• I filled the textboxes to provide even more context to the developer (myself with another cap, in this case)
  • I added vertical scrollbars even if text in multi-line textboxes isn’t overflowing, to suggest that there might be more entries
  • for multiple choice options I deliberately didn’t use combobox (pull down menu) – I used radio button to again provide visual clues to various options without need for interaction with the mock

From Here…

I’ll let it rest for now, and tomorrow I’ll try to see if I can further nail down the requirements for the app.  From there, when I get a good feeling that this is something I’m comfortable with, I’ll create a object interface  that will contain all the options from the screen above.  While doing that, I’ll probably update requirements and the UI itself, maybe even revisit The Mighty Vision above.

BTW, it took me about 2 hours to do both the article and the work.  I excluded my wandering around time, of course :)

And then, I got in… (story of data visualization)

Thursday, December 15th, 2011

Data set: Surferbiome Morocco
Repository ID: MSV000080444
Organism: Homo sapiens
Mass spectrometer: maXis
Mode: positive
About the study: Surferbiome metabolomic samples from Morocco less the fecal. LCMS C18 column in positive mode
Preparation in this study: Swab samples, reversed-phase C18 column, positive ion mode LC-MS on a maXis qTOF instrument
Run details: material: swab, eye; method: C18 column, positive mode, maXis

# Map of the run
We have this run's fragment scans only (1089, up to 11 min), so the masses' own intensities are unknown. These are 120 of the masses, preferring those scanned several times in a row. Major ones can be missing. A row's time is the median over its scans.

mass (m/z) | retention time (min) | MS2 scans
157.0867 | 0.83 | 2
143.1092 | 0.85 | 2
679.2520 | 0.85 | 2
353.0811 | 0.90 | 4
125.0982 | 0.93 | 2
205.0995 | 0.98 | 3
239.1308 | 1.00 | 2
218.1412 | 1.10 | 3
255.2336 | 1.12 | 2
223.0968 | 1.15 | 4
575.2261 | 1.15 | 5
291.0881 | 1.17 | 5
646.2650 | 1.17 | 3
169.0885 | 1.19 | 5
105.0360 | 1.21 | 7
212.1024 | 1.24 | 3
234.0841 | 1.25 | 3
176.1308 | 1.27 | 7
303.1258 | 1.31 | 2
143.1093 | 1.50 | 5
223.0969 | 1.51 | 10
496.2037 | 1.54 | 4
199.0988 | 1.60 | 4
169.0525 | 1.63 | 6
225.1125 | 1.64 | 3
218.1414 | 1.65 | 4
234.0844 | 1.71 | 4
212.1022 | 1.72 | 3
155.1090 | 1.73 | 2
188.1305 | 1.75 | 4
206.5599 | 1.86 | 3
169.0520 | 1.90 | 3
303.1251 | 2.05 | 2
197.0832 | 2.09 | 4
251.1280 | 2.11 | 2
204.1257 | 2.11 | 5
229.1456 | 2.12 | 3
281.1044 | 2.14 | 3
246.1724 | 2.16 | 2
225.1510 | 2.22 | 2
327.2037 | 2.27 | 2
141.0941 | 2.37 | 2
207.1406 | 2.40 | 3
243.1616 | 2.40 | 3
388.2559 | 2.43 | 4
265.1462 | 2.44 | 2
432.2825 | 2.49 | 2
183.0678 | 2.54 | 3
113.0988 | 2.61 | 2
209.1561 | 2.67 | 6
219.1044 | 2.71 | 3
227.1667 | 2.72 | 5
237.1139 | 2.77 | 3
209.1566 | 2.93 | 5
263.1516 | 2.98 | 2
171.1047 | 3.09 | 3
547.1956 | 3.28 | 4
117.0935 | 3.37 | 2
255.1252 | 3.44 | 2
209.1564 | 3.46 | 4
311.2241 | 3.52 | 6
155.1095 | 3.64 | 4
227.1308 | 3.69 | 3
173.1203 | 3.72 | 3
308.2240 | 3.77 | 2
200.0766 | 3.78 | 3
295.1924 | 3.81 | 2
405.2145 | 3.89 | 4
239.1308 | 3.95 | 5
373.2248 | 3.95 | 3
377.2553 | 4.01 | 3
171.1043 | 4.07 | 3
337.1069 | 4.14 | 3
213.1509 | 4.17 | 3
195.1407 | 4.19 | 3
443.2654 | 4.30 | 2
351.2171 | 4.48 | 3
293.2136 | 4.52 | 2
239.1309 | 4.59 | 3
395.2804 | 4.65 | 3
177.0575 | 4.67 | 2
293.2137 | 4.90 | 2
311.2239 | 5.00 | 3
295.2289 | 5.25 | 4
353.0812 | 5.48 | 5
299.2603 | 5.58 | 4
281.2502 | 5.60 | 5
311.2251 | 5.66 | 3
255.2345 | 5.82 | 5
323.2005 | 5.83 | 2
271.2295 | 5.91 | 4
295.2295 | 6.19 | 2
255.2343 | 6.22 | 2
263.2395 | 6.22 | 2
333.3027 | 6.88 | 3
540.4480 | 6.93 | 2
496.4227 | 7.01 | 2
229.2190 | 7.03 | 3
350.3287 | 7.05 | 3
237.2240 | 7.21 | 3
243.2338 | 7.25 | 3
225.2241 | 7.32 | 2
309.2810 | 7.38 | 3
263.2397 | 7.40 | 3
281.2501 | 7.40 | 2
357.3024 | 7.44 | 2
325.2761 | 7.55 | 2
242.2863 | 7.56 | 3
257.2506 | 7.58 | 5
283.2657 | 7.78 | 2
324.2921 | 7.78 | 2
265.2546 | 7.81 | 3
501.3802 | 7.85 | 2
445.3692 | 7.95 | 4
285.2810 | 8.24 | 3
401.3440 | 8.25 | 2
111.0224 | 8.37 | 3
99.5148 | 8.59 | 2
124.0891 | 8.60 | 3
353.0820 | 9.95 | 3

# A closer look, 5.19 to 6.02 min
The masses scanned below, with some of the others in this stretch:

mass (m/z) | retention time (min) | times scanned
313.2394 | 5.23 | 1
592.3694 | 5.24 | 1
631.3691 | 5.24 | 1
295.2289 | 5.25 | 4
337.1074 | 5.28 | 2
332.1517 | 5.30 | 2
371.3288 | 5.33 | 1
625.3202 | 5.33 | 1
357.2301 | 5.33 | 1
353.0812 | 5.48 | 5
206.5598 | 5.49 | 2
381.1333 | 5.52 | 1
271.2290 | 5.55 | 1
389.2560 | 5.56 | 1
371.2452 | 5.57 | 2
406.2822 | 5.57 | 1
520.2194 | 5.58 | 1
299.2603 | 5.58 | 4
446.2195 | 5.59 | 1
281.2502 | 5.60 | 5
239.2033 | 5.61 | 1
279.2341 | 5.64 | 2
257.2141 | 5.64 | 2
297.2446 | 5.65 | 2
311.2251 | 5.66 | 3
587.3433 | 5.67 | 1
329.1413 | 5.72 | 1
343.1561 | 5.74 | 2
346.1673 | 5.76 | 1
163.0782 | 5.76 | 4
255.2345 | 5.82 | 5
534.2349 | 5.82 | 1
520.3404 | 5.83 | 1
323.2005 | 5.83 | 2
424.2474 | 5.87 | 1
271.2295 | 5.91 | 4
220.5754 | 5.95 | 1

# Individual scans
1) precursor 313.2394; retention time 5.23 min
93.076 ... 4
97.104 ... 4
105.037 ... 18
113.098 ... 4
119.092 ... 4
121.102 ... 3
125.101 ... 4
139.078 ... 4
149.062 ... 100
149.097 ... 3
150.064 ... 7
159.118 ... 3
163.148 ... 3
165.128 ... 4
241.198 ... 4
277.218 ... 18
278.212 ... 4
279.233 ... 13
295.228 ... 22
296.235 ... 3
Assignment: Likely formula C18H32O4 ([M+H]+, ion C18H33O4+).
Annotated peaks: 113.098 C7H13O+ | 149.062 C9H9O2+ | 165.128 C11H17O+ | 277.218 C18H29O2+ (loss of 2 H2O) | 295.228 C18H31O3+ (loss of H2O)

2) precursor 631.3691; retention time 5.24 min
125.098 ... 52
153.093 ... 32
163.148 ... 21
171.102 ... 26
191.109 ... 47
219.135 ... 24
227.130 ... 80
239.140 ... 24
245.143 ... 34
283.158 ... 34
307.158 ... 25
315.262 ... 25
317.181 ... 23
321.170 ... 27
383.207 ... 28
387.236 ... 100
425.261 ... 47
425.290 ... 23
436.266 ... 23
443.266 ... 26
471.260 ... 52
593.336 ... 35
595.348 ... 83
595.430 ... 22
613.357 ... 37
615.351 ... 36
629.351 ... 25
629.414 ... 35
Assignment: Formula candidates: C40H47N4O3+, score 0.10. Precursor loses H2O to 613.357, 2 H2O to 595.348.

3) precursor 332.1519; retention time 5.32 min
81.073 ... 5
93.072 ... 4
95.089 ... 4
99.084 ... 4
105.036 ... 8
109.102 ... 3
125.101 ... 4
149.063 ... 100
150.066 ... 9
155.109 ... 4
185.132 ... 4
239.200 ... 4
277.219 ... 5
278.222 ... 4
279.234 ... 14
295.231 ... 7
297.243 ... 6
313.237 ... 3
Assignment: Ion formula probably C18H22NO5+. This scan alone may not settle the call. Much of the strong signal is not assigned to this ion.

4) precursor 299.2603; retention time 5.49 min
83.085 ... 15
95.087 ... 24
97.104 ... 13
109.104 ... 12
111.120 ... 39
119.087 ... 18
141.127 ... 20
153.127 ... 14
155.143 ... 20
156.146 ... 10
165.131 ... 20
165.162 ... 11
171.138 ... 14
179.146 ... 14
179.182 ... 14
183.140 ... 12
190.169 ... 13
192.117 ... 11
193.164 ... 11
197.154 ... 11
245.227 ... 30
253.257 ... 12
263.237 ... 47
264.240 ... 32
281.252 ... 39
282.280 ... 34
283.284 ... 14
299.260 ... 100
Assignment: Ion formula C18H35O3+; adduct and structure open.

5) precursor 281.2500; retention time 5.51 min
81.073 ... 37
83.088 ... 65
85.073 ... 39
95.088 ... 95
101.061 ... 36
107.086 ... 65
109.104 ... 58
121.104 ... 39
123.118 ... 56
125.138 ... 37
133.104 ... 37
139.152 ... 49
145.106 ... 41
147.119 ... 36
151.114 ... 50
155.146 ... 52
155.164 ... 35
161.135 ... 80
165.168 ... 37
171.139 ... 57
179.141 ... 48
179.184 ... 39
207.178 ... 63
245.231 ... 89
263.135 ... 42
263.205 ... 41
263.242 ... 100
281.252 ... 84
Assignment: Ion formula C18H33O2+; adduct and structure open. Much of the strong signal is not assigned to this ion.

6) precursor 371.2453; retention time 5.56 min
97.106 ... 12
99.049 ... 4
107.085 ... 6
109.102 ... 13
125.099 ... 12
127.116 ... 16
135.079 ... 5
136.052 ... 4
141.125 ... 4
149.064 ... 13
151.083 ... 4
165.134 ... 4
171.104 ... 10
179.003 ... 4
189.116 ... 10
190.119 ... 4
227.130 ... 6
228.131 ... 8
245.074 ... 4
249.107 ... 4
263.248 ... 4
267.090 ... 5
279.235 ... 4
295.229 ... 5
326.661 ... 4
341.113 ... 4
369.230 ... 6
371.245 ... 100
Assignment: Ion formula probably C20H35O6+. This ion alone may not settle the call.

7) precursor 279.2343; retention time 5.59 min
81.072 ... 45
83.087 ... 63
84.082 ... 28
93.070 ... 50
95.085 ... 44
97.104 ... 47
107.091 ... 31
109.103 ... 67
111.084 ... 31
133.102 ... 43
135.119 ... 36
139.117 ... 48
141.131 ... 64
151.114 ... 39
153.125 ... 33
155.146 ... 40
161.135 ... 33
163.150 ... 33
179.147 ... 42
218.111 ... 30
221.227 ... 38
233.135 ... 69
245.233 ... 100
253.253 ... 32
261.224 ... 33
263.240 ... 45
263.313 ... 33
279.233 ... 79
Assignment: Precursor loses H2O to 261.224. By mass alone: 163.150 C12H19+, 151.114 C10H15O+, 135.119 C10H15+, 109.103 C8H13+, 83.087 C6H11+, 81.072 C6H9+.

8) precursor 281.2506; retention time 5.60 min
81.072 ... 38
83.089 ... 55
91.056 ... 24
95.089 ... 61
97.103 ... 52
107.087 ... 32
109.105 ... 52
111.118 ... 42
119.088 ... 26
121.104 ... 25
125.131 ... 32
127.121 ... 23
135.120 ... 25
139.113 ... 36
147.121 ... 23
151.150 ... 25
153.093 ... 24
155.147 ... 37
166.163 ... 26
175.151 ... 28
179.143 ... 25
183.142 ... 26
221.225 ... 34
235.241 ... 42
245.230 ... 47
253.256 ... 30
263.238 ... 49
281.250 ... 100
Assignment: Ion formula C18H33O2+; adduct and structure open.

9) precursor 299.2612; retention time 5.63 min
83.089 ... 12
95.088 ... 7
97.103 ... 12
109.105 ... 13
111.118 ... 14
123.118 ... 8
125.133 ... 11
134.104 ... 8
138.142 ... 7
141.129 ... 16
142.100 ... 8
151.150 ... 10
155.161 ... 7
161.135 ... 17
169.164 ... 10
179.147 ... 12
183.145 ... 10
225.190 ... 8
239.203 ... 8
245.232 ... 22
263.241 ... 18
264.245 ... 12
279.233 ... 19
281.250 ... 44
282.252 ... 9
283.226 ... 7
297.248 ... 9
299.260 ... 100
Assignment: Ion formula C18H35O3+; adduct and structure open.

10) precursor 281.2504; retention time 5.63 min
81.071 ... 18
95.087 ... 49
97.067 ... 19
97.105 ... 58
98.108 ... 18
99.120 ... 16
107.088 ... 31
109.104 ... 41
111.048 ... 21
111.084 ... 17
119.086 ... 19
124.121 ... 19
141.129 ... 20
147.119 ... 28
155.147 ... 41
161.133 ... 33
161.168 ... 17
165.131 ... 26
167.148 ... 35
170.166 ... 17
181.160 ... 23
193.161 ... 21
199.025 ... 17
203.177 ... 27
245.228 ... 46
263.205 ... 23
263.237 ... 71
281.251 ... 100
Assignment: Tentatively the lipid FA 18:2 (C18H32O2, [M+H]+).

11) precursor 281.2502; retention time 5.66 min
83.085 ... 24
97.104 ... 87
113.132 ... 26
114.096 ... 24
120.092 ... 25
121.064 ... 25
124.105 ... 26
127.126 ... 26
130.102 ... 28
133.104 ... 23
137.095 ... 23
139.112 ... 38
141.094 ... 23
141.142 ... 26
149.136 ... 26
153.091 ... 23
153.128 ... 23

How to see the data?

If the data is numeric, and it represents some series, it will be mostly represented with a graph of some sort.  There are hundredths types of graphs available, and they all have some purpose, otherwise they would not exist.

However, for some special occasions, you have to see different kind of data.

The problem (this particular instance)

Since I am developing a internet media streaming CAPTURE and ARCHIVE application (StreamSink) I am also continuously testing it on one of my servers.  I am adding channels, removing them, stopping the server, sometimes something goes wrong and the whole thing freezes or crashes, so the archive I have is rather heterogeneous in quality.

Let me go through the operational view – the mere GUI of the StreamSink, so I can present some problems and solutions so far.